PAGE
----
So what else?  Oh yes.  If we’re Facebook friends, you probably know I recently went on a lovely vacation with David, since I went back on my word to have an internet-free vacation about 10 seconds after we set foot on the train in Chicago.  It was pretty awesome.  I will do some posts with pictures soon.  I think.  We did a LOT of stuff – it was the busiest vacation I’ve ever been on.  I did not, however, get engaged on that vacation.  I’m a little sad about that; I’d hoped he’d ask, but I’m trying to trust the universe on this one.  I know it’s in the cards, I just kind of want it to hurry up and happen already.

Am I the only one who thinks this year has FLOWN by?  I mean, Christ, it’s the middle of September already.  It feels like last week was Snowpocalypse 2010, and now it’s practically October.

While we were on vacation, I got a new cell phone – the Droid 2.  I love it so much.  It has changed my life.  No more dumb phones for me!

Tomorrow, we’re going to the Texans-Redskins game – a friend on FB was selling his tickets to this game, and it’s on the list, so . . . I’m excited, even though I really hate the Redskins.

Are you reading Rachel Wilkerson?  I can’t remember how I found her, but it was very recently, and I’m kind of digging her.  I’ve got at least one idea for a post inspired by something she’s written, so you’ll be hearing more about that in the weeks to come, I hope.

Anyway, as usual, even though I wasn’t writing, I was reading all of you who write, and thinking of those of you who don’t.  I hope you”re all well and happy!

Choose My Bicycle!

The bicycle, the bicycle surely, should always be the vehicle of novelists and poets.
— Christopher Morley

David had to go to the bike store today to get reflectors put on and I met him there after I went to the movies (The Losers = awesome).  I’ve been toying with the idea of getting a new bike for a little while, and we just signed up for a 19-mile ride at the end of the month, so now is as good a time as any.  I found two that I really liked and test rode them both.  First, the Breezer Citizen:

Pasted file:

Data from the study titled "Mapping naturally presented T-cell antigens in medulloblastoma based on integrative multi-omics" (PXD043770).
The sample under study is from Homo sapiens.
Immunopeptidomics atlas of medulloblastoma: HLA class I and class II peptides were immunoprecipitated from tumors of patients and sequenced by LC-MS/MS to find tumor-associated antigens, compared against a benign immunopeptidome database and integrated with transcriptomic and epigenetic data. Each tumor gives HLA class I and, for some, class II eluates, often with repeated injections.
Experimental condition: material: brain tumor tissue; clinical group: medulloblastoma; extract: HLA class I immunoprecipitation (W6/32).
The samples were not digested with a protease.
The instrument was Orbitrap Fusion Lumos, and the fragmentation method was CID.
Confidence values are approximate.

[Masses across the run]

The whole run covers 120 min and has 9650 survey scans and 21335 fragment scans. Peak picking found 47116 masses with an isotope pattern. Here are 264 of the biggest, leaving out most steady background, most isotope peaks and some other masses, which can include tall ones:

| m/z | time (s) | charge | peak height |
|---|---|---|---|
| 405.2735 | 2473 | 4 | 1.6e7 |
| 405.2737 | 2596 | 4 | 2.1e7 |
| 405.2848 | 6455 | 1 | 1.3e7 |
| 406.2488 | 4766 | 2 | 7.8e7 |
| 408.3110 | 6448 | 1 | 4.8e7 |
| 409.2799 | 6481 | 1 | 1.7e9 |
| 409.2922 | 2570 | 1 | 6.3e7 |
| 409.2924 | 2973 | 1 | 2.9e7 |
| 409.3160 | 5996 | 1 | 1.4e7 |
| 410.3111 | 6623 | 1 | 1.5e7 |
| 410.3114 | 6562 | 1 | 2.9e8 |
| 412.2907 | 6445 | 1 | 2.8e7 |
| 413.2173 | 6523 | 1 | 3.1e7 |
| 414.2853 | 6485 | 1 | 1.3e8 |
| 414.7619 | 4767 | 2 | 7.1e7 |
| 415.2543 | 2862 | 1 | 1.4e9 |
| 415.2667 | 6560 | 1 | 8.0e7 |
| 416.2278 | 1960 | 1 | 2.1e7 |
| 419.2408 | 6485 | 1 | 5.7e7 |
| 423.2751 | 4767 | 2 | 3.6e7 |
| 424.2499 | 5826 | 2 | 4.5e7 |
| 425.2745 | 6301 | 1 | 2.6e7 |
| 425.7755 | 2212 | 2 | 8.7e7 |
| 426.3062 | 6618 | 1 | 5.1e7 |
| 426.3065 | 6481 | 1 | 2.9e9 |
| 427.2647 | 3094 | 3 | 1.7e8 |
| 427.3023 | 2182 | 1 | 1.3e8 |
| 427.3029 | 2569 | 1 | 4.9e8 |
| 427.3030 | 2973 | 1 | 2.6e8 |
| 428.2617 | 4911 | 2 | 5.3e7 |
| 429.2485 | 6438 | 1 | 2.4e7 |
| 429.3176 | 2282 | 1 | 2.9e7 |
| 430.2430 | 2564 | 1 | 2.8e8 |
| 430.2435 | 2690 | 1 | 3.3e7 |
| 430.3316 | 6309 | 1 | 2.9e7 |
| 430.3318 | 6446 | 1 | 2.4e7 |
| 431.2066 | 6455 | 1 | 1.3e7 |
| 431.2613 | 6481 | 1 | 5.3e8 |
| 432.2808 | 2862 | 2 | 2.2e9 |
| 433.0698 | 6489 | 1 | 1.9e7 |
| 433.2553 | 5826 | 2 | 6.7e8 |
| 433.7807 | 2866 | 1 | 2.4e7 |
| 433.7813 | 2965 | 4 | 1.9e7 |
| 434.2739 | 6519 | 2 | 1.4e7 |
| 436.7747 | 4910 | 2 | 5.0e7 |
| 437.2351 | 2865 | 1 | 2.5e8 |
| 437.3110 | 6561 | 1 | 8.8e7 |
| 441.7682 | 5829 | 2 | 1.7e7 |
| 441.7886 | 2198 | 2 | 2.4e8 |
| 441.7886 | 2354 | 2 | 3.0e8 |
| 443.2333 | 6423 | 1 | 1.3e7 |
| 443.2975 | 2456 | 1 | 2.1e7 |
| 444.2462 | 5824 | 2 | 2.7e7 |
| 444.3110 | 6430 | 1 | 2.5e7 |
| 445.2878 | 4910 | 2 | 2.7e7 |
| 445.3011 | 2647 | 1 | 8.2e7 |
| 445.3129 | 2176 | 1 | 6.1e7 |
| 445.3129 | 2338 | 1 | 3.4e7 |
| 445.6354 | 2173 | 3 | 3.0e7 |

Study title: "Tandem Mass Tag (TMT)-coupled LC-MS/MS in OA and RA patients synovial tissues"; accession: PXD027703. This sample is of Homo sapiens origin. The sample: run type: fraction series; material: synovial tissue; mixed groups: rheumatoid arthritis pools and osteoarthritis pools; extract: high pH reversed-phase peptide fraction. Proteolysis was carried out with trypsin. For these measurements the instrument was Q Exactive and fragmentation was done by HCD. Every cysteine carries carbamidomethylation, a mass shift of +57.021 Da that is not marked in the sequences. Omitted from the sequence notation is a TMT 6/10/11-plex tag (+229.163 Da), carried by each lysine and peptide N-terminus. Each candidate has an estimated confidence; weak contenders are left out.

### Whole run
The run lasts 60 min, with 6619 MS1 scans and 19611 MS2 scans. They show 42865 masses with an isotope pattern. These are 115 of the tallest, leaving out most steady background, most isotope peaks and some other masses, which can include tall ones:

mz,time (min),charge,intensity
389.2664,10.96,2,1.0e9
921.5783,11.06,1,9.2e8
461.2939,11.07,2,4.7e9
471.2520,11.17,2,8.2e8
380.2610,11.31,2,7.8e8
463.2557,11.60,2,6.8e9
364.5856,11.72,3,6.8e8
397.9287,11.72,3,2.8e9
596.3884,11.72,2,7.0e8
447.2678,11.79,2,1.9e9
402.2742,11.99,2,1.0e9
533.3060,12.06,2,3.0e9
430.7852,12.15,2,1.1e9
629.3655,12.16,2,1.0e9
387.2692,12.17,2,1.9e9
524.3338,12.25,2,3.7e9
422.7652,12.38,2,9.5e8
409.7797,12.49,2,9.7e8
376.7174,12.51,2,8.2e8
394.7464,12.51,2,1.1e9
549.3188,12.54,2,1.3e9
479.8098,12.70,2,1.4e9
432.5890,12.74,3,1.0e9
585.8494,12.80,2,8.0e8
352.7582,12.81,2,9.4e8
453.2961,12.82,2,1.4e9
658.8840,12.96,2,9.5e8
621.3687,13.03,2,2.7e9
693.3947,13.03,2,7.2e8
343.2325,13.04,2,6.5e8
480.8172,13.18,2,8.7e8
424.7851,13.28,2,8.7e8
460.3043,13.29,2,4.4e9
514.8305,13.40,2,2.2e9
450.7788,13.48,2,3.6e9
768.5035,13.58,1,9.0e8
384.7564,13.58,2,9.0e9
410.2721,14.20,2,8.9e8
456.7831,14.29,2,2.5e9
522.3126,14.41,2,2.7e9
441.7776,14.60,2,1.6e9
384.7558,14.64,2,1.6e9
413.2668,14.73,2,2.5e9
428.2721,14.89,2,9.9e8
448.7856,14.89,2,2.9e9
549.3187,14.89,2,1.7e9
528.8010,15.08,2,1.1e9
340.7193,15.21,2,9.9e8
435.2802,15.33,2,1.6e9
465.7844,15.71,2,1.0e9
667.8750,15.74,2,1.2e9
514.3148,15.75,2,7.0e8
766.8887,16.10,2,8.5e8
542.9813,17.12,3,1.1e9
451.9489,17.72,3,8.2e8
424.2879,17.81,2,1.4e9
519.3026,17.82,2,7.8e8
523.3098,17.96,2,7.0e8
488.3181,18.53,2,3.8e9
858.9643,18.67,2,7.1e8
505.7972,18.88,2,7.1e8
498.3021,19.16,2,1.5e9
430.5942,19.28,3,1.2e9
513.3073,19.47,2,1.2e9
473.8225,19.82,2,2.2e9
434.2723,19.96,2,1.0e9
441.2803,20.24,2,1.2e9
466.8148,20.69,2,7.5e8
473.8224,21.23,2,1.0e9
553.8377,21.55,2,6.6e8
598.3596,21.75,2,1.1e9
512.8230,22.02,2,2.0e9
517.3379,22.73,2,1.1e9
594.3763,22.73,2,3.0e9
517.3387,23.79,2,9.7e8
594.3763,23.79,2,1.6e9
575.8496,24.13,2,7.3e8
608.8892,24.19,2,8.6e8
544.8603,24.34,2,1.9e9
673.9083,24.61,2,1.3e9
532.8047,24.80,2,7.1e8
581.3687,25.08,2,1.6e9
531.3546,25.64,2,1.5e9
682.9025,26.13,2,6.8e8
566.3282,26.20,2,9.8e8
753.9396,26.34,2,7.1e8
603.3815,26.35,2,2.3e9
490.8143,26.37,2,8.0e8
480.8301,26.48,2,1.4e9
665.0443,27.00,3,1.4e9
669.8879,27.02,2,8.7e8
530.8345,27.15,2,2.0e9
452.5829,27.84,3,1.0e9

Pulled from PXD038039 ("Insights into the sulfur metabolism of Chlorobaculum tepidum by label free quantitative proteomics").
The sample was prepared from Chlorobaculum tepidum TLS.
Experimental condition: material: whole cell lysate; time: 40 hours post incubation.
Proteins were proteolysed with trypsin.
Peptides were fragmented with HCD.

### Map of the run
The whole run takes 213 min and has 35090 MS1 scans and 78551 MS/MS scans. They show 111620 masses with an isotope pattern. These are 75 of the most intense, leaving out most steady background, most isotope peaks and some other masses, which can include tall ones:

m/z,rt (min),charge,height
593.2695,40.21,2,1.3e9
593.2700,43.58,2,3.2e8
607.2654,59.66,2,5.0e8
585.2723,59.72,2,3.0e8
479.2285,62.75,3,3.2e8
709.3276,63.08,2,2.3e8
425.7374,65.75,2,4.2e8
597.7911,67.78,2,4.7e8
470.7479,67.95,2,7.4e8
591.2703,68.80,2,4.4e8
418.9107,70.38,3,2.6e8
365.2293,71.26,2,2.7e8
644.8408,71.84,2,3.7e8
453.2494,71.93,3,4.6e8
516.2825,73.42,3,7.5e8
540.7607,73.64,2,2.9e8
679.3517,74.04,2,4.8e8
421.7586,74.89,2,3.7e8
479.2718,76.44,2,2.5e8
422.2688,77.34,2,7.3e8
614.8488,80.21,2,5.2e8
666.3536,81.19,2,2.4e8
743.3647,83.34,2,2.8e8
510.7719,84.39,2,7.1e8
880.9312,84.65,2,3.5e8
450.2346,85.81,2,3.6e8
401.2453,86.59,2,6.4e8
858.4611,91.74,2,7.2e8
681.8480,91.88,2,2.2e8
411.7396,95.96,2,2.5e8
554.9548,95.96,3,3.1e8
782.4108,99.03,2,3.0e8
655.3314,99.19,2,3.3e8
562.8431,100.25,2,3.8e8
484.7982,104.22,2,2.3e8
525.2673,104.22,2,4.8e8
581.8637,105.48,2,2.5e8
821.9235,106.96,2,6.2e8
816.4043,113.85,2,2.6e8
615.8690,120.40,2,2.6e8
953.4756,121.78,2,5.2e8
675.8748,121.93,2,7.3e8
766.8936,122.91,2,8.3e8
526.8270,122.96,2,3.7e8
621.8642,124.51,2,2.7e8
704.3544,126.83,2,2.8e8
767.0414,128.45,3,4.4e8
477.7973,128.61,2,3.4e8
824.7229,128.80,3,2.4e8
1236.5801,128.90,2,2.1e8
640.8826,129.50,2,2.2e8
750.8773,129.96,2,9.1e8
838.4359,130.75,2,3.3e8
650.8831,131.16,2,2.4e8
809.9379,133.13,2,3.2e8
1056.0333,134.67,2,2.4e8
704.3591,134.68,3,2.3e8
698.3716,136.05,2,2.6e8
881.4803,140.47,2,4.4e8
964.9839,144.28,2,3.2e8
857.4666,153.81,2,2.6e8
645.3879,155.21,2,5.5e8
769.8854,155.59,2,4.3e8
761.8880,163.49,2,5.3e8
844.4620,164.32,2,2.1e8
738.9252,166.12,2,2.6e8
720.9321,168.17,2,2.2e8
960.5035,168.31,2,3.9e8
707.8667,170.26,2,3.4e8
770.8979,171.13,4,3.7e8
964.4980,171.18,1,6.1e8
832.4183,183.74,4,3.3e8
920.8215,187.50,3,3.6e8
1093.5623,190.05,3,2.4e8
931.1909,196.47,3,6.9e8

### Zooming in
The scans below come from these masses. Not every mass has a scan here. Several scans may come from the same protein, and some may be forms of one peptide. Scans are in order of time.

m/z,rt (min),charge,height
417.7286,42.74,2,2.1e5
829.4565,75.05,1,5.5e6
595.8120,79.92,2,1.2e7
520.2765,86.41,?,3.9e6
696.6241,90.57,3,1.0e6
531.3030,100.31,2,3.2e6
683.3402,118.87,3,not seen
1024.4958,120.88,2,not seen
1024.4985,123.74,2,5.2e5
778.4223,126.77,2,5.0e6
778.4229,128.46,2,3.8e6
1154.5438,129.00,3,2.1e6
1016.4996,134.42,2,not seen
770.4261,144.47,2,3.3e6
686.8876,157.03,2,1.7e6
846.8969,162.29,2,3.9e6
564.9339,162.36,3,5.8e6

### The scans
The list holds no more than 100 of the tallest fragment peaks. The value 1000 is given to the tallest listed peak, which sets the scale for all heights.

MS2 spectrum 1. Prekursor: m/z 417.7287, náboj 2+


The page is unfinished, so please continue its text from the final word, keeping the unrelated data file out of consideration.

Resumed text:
Pros:  It’s SO cute, it comes with fenders, a chain guard (and I usually ride in pants, so that’s useful), automatic lights on the front and back (pedal powered), the spring-loaded basket holder on the back, 3-speed on the handle bars (like a motorcycle), and a bell. I can imagine myself tooling around town, to the farmer’s market and stuff, in this adorable but durable bike.

Cons: Maybe it’s not so sporty for the kind of riding we do (road and trail riding; no off-road stuff), though the guy at the bike shop said it should do just fine.  I also worry maybe three speeds isn’t enough, though I tested them all on my test ride (and I don’t use anywhere near all of the gears on my current 10-speed).  As a womens bike, it only has one place for a water bottle cage.  Also, I don’t love the color (it’s more yellowy-cream than this picture shows) and it’s the only color it comes in this model year.

Next up, the Marin San Rafael:

Pros: It’s definitely a good bike for the riding we do, the seat has awesome shock absorbers, so I hardly feel bumps, the handle bars are adjustable, it’s got two places for water bottle cages (because it’s a men’s/unisex bike – I guess woman don’t need as much hydration), 10 speeds more than fulfills my needs, and I love the sparkly dark blue.

Cons: as-is, it doesn’t have reflectors on the front or back (but those are easy enough to add), and no spring-loaded basket holder (which I really love) or bell – and it’s already a bit more expensive than the Breezer, so adding these things brings the price up even more.

I don’t know.  Or maybe I do.  What do you think?